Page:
From a young age, Meghnaa Tallapragada’s parents pushed her to be multi-dimensional. They knew it would be important to encourage this quality in a child so focused on academics. Even now, Meghnaa admits she probably would have been content spending her time solely in the pursuit of an education in electrical engineering in Hyderabad, India. […]
Students representing nine colleges and universities in both Carolinas are learning about the impact of effective communication during the first Clemson University Erwin Center Summer Scholars (ECSS) program.
The Duke Energy Foundation is providing $85,000 to Clemson University to continue support of two separate summer programs that are aimed at increasing diversity in the pipeline that carries talent from academia to the workplace. The foundation granted $45,000 to Project WISE and $40,000 to PEER/WISE Summer Experiences.
Physics students at South Carolina State University will be able to earn their bachelor’s and master’s degrees in just five years as part of a new dual-degree program with Clemson University. Undergraduate physics students will study at SC State for three years, then transfer to Clemson University, earning a bachelor’s degree from SC State and their master’s degree from Clemson by the end of the fifth year thanks to a new agreement between the schools that leaders signed Thursday.
Students and faculty hope to unearth remnants that help tell the stories of the men, women and children who lived and worked as slaves during the antebellum era on the Fort Hill property on what now is the Clemson University campus. There will be a drop-in at the archaeological site where they are digging from 10 a.m. to 1 p.m. Tuesday, June 19, to commemorate Juneteenth, which marks the emancipation of the last remaining enslaved people in the United States.
Clemson professor Mike Coggeshall recently released a new book, “Liberia, South Carolina: An African American Appalachian Community," to shed light on the history of five generations of a family, their friends and neighbors and the freed slaves who founded the Pickens County community. He will sign copies of the book at Soapstone Church from noon to 3 p.m. this Saturday, June 16.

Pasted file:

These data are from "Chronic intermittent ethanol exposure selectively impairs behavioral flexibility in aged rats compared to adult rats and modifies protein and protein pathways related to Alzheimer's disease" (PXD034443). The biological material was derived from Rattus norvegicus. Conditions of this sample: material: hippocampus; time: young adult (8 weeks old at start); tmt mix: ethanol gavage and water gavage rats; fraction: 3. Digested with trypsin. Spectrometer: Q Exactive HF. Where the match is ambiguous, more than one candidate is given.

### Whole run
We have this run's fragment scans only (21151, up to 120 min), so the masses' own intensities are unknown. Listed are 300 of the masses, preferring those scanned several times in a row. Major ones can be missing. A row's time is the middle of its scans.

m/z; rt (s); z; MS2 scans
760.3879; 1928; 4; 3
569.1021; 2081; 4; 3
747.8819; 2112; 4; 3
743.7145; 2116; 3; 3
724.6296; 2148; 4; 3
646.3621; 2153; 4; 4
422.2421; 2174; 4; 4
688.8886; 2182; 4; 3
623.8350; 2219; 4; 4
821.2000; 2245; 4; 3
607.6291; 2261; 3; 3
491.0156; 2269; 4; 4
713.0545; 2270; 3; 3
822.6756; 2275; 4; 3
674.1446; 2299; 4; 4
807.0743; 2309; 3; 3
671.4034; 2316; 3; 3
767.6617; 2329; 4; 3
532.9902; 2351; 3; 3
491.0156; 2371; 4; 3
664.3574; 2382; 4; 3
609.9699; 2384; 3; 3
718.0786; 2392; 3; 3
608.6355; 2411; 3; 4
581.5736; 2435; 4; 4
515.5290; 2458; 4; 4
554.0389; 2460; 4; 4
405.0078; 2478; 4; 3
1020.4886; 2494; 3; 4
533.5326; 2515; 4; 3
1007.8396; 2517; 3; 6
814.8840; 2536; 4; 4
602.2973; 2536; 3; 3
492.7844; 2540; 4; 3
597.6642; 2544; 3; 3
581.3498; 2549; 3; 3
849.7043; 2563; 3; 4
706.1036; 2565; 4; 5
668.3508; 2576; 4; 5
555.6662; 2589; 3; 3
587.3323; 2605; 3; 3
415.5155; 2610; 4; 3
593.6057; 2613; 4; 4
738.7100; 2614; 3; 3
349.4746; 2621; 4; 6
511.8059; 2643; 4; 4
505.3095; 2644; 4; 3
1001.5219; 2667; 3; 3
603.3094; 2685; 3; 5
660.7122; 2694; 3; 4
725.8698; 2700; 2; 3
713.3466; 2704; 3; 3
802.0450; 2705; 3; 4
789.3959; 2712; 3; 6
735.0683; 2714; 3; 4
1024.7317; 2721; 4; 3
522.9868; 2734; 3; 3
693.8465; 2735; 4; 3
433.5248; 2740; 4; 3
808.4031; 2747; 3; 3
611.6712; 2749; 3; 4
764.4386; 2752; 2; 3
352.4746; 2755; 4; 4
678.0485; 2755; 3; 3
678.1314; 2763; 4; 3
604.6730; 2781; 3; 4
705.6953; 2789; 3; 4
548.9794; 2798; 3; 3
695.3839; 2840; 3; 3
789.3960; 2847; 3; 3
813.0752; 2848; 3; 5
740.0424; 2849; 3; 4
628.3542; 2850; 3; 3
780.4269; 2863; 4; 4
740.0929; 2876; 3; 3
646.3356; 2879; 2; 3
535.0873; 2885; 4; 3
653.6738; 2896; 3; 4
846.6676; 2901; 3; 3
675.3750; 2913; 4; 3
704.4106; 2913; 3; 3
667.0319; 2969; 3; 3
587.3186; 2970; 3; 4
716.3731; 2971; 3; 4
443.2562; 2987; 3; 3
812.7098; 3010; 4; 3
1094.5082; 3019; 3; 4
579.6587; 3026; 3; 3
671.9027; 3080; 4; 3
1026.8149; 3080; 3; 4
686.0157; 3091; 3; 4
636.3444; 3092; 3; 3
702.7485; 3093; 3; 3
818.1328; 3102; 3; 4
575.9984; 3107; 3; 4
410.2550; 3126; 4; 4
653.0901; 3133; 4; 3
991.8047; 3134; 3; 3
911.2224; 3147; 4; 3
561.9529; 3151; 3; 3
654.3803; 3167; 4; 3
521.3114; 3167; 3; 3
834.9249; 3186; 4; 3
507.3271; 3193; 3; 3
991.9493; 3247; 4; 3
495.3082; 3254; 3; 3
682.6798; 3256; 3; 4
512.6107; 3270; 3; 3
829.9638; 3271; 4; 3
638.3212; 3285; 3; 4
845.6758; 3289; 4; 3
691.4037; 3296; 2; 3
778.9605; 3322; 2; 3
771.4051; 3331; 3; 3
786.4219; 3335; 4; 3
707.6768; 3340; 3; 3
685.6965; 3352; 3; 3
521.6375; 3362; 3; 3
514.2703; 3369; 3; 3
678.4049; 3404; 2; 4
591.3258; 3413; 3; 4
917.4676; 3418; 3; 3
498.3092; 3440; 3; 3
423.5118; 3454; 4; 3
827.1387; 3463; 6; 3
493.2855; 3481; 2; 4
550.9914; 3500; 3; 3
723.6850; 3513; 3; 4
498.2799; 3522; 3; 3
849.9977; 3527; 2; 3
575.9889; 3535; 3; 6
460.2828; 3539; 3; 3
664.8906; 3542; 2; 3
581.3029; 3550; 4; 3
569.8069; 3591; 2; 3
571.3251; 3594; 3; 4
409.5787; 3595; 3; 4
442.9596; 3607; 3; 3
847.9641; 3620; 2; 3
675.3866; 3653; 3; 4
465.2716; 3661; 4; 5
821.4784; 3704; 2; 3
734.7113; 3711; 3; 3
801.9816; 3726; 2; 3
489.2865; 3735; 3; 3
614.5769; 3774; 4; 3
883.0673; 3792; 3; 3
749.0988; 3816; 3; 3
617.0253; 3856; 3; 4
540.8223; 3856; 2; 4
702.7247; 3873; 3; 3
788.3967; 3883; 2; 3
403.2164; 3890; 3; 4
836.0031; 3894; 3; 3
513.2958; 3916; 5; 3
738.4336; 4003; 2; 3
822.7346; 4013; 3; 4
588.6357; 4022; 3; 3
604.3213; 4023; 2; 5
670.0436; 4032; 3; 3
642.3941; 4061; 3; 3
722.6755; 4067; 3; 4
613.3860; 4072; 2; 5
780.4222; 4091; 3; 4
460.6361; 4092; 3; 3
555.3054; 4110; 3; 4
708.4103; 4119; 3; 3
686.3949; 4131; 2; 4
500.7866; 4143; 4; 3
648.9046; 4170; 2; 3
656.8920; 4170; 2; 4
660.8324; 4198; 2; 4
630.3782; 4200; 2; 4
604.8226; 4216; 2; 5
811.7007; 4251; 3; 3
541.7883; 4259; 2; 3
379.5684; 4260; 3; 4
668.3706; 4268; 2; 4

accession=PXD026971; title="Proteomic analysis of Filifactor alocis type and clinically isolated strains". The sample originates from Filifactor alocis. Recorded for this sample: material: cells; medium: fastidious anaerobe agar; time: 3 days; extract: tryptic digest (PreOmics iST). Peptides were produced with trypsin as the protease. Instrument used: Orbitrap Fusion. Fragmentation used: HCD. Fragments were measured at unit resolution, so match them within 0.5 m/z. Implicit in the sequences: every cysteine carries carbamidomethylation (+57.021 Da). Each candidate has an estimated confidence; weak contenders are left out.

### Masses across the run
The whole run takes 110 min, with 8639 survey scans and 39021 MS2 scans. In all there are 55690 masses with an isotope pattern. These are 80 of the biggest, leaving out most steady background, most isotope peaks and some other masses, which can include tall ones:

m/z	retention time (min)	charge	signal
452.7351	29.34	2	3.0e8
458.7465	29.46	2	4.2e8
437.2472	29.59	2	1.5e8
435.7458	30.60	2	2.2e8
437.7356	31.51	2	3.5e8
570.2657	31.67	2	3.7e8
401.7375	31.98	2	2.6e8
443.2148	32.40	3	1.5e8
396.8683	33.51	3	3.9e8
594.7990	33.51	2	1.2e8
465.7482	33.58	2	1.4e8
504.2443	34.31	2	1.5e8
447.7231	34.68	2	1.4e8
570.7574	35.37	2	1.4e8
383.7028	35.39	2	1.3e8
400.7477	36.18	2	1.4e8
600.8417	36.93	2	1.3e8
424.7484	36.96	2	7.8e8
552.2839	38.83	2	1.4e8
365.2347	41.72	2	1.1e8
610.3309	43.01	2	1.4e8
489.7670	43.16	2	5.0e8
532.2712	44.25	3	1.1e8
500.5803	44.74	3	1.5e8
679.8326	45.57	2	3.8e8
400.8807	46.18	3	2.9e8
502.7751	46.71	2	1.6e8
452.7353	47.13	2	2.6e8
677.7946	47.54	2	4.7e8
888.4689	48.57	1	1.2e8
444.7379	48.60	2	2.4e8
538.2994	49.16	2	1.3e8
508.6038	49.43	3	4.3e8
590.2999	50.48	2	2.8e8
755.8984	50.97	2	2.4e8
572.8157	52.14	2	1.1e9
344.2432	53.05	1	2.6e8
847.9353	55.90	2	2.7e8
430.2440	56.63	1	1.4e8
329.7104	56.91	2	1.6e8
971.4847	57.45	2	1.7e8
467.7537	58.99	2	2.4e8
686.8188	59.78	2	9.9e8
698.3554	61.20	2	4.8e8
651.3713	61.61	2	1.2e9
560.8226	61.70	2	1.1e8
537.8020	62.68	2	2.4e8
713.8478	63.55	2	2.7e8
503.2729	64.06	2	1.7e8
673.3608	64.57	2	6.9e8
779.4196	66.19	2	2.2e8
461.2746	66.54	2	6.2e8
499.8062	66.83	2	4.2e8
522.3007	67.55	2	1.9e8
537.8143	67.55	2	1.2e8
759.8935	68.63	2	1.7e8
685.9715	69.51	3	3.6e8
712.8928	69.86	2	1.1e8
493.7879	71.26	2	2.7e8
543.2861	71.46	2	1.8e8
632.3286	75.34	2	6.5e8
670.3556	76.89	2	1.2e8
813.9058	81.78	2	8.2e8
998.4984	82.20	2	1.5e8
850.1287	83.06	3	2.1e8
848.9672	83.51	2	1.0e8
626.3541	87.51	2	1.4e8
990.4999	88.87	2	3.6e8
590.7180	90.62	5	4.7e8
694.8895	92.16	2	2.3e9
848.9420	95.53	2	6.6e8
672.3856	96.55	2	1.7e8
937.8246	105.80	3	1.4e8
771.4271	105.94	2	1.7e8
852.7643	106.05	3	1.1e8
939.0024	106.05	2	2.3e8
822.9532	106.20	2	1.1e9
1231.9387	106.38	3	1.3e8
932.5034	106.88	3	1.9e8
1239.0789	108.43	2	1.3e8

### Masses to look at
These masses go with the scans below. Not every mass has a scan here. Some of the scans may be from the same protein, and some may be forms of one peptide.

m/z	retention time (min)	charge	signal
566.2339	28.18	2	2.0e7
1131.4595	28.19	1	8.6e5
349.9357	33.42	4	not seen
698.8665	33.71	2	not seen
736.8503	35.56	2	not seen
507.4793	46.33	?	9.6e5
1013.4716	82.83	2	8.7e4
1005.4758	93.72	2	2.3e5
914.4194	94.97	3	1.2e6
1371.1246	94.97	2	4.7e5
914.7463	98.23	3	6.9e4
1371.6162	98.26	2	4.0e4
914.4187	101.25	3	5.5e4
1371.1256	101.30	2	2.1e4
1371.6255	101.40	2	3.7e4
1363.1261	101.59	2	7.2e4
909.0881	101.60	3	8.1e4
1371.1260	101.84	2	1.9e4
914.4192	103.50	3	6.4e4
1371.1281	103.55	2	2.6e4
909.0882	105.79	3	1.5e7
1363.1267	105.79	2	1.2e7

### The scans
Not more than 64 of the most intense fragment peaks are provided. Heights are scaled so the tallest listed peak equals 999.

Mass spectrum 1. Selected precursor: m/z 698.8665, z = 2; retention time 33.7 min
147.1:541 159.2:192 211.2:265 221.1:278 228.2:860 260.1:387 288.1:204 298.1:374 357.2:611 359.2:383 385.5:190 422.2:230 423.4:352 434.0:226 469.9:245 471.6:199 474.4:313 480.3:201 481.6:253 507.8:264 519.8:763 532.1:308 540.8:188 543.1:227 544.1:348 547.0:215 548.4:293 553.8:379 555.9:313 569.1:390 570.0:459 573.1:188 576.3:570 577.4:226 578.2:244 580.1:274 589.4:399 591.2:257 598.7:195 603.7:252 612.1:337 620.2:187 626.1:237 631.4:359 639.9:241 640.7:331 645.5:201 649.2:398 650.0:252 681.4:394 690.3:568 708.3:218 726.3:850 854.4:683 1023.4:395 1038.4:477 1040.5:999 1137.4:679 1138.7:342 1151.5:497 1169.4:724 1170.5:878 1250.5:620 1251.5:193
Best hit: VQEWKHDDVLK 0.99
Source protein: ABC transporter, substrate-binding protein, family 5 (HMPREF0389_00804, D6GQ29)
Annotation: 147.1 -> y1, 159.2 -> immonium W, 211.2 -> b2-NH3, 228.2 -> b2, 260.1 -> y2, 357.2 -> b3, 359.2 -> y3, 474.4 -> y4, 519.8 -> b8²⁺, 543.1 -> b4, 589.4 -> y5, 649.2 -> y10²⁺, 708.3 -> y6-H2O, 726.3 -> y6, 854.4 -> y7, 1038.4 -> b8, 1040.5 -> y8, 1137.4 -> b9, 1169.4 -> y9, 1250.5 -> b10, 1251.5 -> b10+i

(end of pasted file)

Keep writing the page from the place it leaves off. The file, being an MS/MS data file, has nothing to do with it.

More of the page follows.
Being human. This Tiger brings his research of American regional and ethnic groups into the classroom. Knowing about the research helps garner understanding, respect and appreciation for cultural differences. Meet Mike Coggeshall. Name: John M. (“Mike”) Coggeshall Title: Professor of anthropology Years at Clemson: 30 years What I do at Clemson: As a professor, I […]
Several years ago, a middle-school student met this Tiger at a Clemson EMAGINE event, which seeks to inform, inspire and engage K-12 students in STEM careers. On the way home, the student announced to his mother, “I want to be a mechanical engineer!” This Tiger is excited to inspire students and wants to ensure that […]
Diversity in STEM fields is important because it better reflects that makeup of today's population, it keeps us relevant with our competitors and it allows us to innovate to meet the needs of a diverse society.
John Gautsch boarded a plane to Thailand, but it was “Big Boy” who returned to Clemson. Gautsch, a senior recreational therapy major at Clemson, is a large man even in his home country, but he suspects the nickname may have also referred to his personality. He hopes, anyway. Physical strength and a warm personality are […]
A team of Clemson researchers is using a $398,263 award from the National Science Foundation’s Broadening Participation in Engineering program to examine factors that both encourage and discourage Black students from pursuing education in engineering fields. Researchers will also examine how different academic pathways in engineering vary by gender and institution type for Black students.
Clemson University’s Tiger Alliance, a college access program designed to help build pathways to higher education, targets black, Latino and Hispanic males in the Upstate of South Carolina. Some 400 Alliance members will gather at the T.D. Convention Center Thursday and Friday in Greenville for Clemson’s 2018 National Men of Color Summit.
Traditionally, students start thinking about going to college when they are in high school, but in a state that has been struggling with poorly performing and underfunded school districts for years, it’s vital to get children excited about college from a much younger age. So Clemson University’s new Office for College Preparation and Outreach recently hosted 110 fourth-graders from Greenville’s Legacy Early College Charter School to capture their imaginations and open their minds to the joys of going to college.
An impressive lineup of nationally and internationally known speakers and guests is expected to impart knowledge and experiential guidance to hundreds of young boys and men during Clemson University's 2018 Men of Color National Summit. The summit returns to the TD Convention Center in Greenville, South Carolina, April 12-13 with more than 45 sessions designed to encourage students to evaluate and discover their full potential.
William C. McCoy of Dekalb, Illinois, has joined Clemson University as director of the Robert J. Rutland Institute for Ethics.